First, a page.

During the second day of a visit to Kyiv, on Wednesday, May 15, US Secretary of State Antony Blinken announced the release of a $2 billion in military aid for Ukraine, aimed at bolstering Ukrainian forces against Russian attacks along the front lines.

This aid is part of a larger $61 billion package that Washington approved after months of congressional delays.

During a joint press conference with Ukrainian Foreign Minister Dmytro Kuleba, Blinken said that the aid is intended “to provide weapons today” and to invest in Ukrainian infrastructure, enabling Ukraine to procure military equipment from other countries.

Kuleba highlighted Ukraine's urgent need for seven more air defense systems, particularly for the northeastern region of Kharkiv, which recently came under Russian attack. He also stressed the necessity for faster delivery of promised weapons from allied nations.


Addressing the contentious issue of strikes on Russian territory, Blinken said: “We have not encouraged or enabled strikes outside of Ukraine, but ultimately Ukraine has to make decisions for itself about how it’s going to conduct this war.” 

On Tuesday, May 14, the US’s top diplomat gave a speech at the Kyiv Polytechnic Institute.

In it he praised Ukrainians for their courage and fierce determination to fight back against a larger foe, characterizing Ukraine’s desire to be free as a “strategic advantage” that, with the West’s help, will allow Ukraine not only to withstand Russia’s onslaught, but to prevail.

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In regards to military support he said the US and Ukraine’s “joint task is to secure Ukraine’s sustained and permanent strategic advantage.”

He added that Ukraine must be able to deter and defend against future attacks.

“As President Biden said, we want Ukraine to win – and we’re committed to helping you do it,” Blinken said, in an apparent retort to Biden critics who complain that the US president is not committed to Ukraine’s victory, but merely its survival.


Blinken also praised Ukraine’s economic progress, notwithstanding the struggle to keep businesses going during wartime.

“Nine of ten American businesses in Ukraine are running at the same or higher capacity than they were before Putin’s full invasion,” he said.

The Secretary of State also reiterated the US government’s intention to have Russia pay for the war damage it caused by seizing assets frozen in the US.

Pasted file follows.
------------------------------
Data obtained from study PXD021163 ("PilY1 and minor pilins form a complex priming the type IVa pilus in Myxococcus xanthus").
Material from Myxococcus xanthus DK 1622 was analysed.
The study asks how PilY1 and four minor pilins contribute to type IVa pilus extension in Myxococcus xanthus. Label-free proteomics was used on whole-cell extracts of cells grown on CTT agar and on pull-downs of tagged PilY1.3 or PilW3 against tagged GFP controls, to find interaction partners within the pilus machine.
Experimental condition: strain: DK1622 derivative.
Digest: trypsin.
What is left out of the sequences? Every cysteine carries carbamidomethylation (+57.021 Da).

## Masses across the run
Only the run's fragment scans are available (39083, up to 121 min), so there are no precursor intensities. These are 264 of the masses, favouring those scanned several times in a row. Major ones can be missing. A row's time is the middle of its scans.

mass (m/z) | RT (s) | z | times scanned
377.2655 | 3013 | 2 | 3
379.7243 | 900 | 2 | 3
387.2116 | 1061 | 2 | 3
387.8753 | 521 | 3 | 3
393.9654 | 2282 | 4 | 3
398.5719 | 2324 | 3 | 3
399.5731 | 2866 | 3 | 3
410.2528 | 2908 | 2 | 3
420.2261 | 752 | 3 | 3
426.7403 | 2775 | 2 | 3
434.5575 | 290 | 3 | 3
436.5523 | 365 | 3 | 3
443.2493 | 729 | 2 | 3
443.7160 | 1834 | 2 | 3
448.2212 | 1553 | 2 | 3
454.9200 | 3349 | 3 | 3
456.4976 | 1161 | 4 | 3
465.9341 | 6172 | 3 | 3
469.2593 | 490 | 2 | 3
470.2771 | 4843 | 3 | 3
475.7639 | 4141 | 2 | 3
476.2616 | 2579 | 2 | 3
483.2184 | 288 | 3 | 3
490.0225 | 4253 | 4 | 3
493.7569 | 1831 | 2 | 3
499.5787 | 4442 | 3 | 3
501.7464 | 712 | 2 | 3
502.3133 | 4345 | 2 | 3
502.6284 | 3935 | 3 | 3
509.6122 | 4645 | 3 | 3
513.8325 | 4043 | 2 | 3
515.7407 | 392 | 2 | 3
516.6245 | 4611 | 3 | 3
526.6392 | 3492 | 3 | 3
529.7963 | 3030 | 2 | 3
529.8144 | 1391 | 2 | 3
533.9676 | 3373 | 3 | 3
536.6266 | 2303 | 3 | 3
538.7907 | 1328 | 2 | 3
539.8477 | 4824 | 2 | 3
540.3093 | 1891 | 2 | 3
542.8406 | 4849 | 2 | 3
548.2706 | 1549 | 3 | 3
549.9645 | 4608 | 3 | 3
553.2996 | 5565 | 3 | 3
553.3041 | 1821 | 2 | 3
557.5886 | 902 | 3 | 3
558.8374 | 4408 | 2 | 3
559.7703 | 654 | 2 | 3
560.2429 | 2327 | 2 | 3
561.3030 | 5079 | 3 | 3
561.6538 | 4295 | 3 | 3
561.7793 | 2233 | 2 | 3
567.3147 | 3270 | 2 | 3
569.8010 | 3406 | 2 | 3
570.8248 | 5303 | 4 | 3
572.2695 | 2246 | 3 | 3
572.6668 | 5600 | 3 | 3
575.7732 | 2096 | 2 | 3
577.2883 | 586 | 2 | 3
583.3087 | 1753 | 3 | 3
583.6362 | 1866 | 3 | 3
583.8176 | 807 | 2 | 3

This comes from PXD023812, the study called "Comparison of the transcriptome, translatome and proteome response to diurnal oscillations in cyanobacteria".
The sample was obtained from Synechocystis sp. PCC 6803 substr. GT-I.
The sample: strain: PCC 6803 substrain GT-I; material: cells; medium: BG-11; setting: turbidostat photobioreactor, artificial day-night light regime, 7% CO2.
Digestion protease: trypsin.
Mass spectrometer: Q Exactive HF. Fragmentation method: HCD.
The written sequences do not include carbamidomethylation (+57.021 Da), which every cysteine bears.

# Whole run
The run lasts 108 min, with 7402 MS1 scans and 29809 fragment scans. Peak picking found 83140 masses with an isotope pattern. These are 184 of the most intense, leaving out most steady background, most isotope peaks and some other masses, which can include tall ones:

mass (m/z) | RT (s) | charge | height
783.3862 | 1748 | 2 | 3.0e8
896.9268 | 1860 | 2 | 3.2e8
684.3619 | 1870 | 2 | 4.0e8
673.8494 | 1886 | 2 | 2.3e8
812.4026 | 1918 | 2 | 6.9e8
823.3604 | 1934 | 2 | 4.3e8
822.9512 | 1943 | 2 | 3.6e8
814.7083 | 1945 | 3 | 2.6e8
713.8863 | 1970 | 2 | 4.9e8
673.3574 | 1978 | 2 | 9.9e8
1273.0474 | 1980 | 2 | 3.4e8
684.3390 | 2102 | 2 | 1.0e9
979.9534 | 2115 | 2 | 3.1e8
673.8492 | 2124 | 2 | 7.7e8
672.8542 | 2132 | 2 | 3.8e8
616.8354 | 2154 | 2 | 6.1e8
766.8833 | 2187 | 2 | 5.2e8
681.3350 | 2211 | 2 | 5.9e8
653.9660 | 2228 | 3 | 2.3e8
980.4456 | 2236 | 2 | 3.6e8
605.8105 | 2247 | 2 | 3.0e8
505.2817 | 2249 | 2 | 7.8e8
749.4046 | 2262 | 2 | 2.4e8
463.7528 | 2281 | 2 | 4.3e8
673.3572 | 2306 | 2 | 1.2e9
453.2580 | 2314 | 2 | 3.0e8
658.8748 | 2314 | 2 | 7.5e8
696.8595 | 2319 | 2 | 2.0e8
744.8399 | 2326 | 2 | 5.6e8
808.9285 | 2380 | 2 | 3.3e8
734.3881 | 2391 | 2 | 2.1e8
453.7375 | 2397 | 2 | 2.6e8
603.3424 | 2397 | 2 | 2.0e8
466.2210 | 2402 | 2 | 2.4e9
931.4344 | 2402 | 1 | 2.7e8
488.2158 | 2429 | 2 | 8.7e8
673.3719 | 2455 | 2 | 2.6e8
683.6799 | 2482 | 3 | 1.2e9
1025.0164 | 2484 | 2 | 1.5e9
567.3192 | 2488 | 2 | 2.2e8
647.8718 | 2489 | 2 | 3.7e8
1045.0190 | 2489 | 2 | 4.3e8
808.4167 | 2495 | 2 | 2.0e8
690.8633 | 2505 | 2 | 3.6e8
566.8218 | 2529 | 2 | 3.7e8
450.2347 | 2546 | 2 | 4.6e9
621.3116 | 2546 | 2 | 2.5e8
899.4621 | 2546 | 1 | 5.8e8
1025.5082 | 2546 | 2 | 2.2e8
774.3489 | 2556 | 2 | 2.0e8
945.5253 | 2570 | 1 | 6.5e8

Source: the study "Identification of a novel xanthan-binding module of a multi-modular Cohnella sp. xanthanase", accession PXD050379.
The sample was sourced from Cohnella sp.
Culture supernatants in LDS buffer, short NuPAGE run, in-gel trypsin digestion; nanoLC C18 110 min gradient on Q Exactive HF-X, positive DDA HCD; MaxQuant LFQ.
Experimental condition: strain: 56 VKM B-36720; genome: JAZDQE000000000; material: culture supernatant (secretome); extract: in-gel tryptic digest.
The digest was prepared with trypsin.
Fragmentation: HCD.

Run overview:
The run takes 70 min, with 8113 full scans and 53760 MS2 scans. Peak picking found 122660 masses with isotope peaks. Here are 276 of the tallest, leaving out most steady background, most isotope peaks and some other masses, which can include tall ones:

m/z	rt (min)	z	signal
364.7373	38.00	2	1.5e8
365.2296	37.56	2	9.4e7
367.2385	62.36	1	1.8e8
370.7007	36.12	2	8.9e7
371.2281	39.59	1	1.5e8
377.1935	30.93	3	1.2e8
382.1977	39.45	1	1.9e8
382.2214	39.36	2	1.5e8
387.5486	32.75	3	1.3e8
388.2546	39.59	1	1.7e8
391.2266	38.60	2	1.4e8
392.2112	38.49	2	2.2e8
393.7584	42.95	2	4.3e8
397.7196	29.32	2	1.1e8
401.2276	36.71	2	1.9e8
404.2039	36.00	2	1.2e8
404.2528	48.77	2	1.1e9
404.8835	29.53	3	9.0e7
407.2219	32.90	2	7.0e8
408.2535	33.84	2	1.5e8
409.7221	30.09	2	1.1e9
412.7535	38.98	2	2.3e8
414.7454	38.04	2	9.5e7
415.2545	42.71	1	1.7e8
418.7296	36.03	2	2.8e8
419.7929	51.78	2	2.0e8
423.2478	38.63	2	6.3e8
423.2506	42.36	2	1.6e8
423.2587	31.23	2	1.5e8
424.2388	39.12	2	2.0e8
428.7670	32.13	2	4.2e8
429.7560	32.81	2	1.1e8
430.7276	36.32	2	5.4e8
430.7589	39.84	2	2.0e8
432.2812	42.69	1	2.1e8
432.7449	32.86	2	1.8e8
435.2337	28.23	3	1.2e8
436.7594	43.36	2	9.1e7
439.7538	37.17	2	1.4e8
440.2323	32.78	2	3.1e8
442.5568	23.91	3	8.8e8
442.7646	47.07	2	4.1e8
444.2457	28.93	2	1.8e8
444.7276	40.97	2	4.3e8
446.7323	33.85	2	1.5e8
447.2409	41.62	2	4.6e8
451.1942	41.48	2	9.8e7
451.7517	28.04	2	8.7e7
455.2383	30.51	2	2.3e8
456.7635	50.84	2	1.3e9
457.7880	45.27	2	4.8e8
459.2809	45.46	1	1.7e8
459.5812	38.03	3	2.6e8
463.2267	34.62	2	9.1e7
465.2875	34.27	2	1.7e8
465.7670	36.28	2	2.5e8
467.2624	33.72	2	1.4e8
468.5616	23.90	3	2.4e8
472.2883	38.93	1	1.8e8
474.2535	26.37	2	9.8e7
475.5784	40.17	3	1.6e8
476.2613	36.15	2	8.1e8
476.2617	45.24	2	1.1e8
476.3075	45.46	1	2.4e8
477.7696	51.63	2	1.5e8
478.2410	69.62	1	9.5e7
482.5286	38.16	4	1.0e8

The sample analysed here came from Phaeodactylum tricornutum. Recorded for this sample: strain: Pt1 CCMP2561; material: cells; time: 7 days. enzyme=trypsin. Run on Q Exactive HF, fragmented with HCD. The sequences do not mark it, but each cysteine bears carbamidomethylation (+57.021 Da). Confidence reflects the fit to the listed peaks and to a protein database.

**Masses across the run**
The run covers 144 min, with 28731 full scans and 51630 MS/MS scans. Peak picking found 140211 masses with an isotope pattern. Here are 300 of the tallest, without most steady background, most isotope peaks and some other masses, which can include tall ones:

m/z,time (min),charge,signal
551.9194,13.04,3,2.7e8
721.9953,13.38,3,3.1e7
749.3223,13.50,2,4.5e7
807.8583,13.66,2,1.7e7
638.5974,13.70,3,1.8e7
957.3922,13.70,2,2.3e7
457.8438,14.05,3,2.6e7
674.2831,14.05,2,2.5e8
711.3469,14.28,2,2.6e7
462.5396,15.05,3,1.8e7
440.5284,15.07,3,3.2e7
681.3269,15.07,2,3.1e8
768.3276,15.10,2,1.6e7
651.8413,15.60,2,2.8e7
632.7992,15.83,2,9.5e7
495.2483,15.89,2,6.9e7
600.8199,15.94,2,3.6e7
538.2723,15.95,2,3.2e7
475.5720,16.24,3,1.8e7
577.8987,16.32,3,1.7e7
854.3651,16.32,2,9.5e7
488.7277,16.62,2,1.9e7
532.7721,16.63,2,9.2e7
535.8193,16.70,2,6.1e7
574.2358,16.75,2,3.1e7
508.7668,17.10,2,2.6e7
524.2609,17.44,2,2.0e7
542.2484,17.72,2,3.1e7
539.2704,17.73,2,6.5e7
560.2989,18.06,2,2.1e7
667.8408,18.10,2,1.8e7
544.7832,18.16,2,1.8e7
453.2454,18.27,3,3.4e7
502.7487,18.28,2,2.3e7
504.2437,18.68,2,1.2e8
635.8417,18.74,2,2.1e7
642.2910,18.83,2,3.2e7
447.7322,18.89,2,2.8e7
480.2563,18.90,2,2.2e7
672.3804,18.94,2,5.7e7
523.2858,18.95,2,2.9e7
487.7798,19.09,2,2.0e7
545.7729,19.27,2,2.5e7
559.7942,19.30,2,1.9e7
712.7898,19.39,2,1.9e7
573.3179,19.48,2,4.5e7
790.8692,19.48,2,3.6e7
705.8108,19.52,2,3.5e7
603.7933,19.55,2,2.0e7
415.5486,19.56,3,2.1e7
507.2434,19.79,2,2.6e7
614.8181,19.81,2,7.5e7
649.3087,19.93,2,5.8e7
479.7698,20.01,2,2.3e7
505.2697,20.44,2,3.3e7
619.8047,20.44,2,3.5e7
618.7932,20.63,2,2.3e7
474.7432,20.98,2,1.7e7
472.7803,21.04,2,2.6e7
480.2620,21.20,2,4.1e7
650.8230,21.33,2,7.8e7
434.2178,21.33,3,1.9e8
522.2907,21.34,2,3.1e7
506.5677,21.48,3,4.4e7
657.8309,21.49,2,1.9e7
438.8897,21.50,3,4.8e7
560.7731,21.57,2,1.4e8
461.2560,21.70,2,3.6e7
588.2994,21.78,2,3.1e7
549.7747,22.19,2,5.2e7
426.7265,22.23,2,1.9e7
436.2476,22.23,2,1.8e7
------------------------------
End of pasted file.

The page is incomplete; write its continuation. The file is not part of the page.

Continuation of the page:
“What Putin destroyed, Russia should – and must – pay to rebuild. It’s what international law demands; it’s what the Ukrainian people deserve.

“Our Congress has given us the power to seize Russian assets in the United States. We intend to use it. We’re working with our G7 partners to see that Russia’s immobilized sovereign assets are used to remedy the damage that Putin continues to cause.”

Ukraine still needs to combat corruption

Yet for all the praise, Blinken diplomatically reproached what many observers have complained was Kyiv’s lax approach to combatting corruption.


“Ask any company in the United States, in Europe, in Asia what they are looking for when considering doing business in Ukraine,” Blinken said. “You’ll hear pretty much the same thing from all of them: a strong and predictable regulatory environment; open and fair competition; transparency; the rule of law; effective anti-corruption measures.”

The top diplomat urged Ukraine to fight corruption as it was fighting militarily: “Winning on the battlefield will prevent Ukraine from becoming part of Russia. Winning the war against corruption will keep Ukraine from becoming like Russia.”

Blinken accused Russian President Vladimir Putin of weaponizing corruption in Ukraine: “[Putin] knows how powerful corruption can be in sowing division and distrust, undermining faith in government and its institutions. After all, he’s been fine-tuning these tactics at home for nearly 25 years.”

Blinken even spelled out specific institutions that need to be strengthened: “Ukraine’s defenses against corruption… are: an independent judiciary; a free press; a vibrant, inclusive civil society; free and fair elections; independent, empowered anti-corruption investigators, prosecutors, and judges.”

In the month before Blinken’s visit, the Ukrainian government made several arrests and initiated investigations related to corruption.


The most recent high-profile indictment came when Agrarian Minister Mykola Solskyi was charged with illegally acquiring state-owned land.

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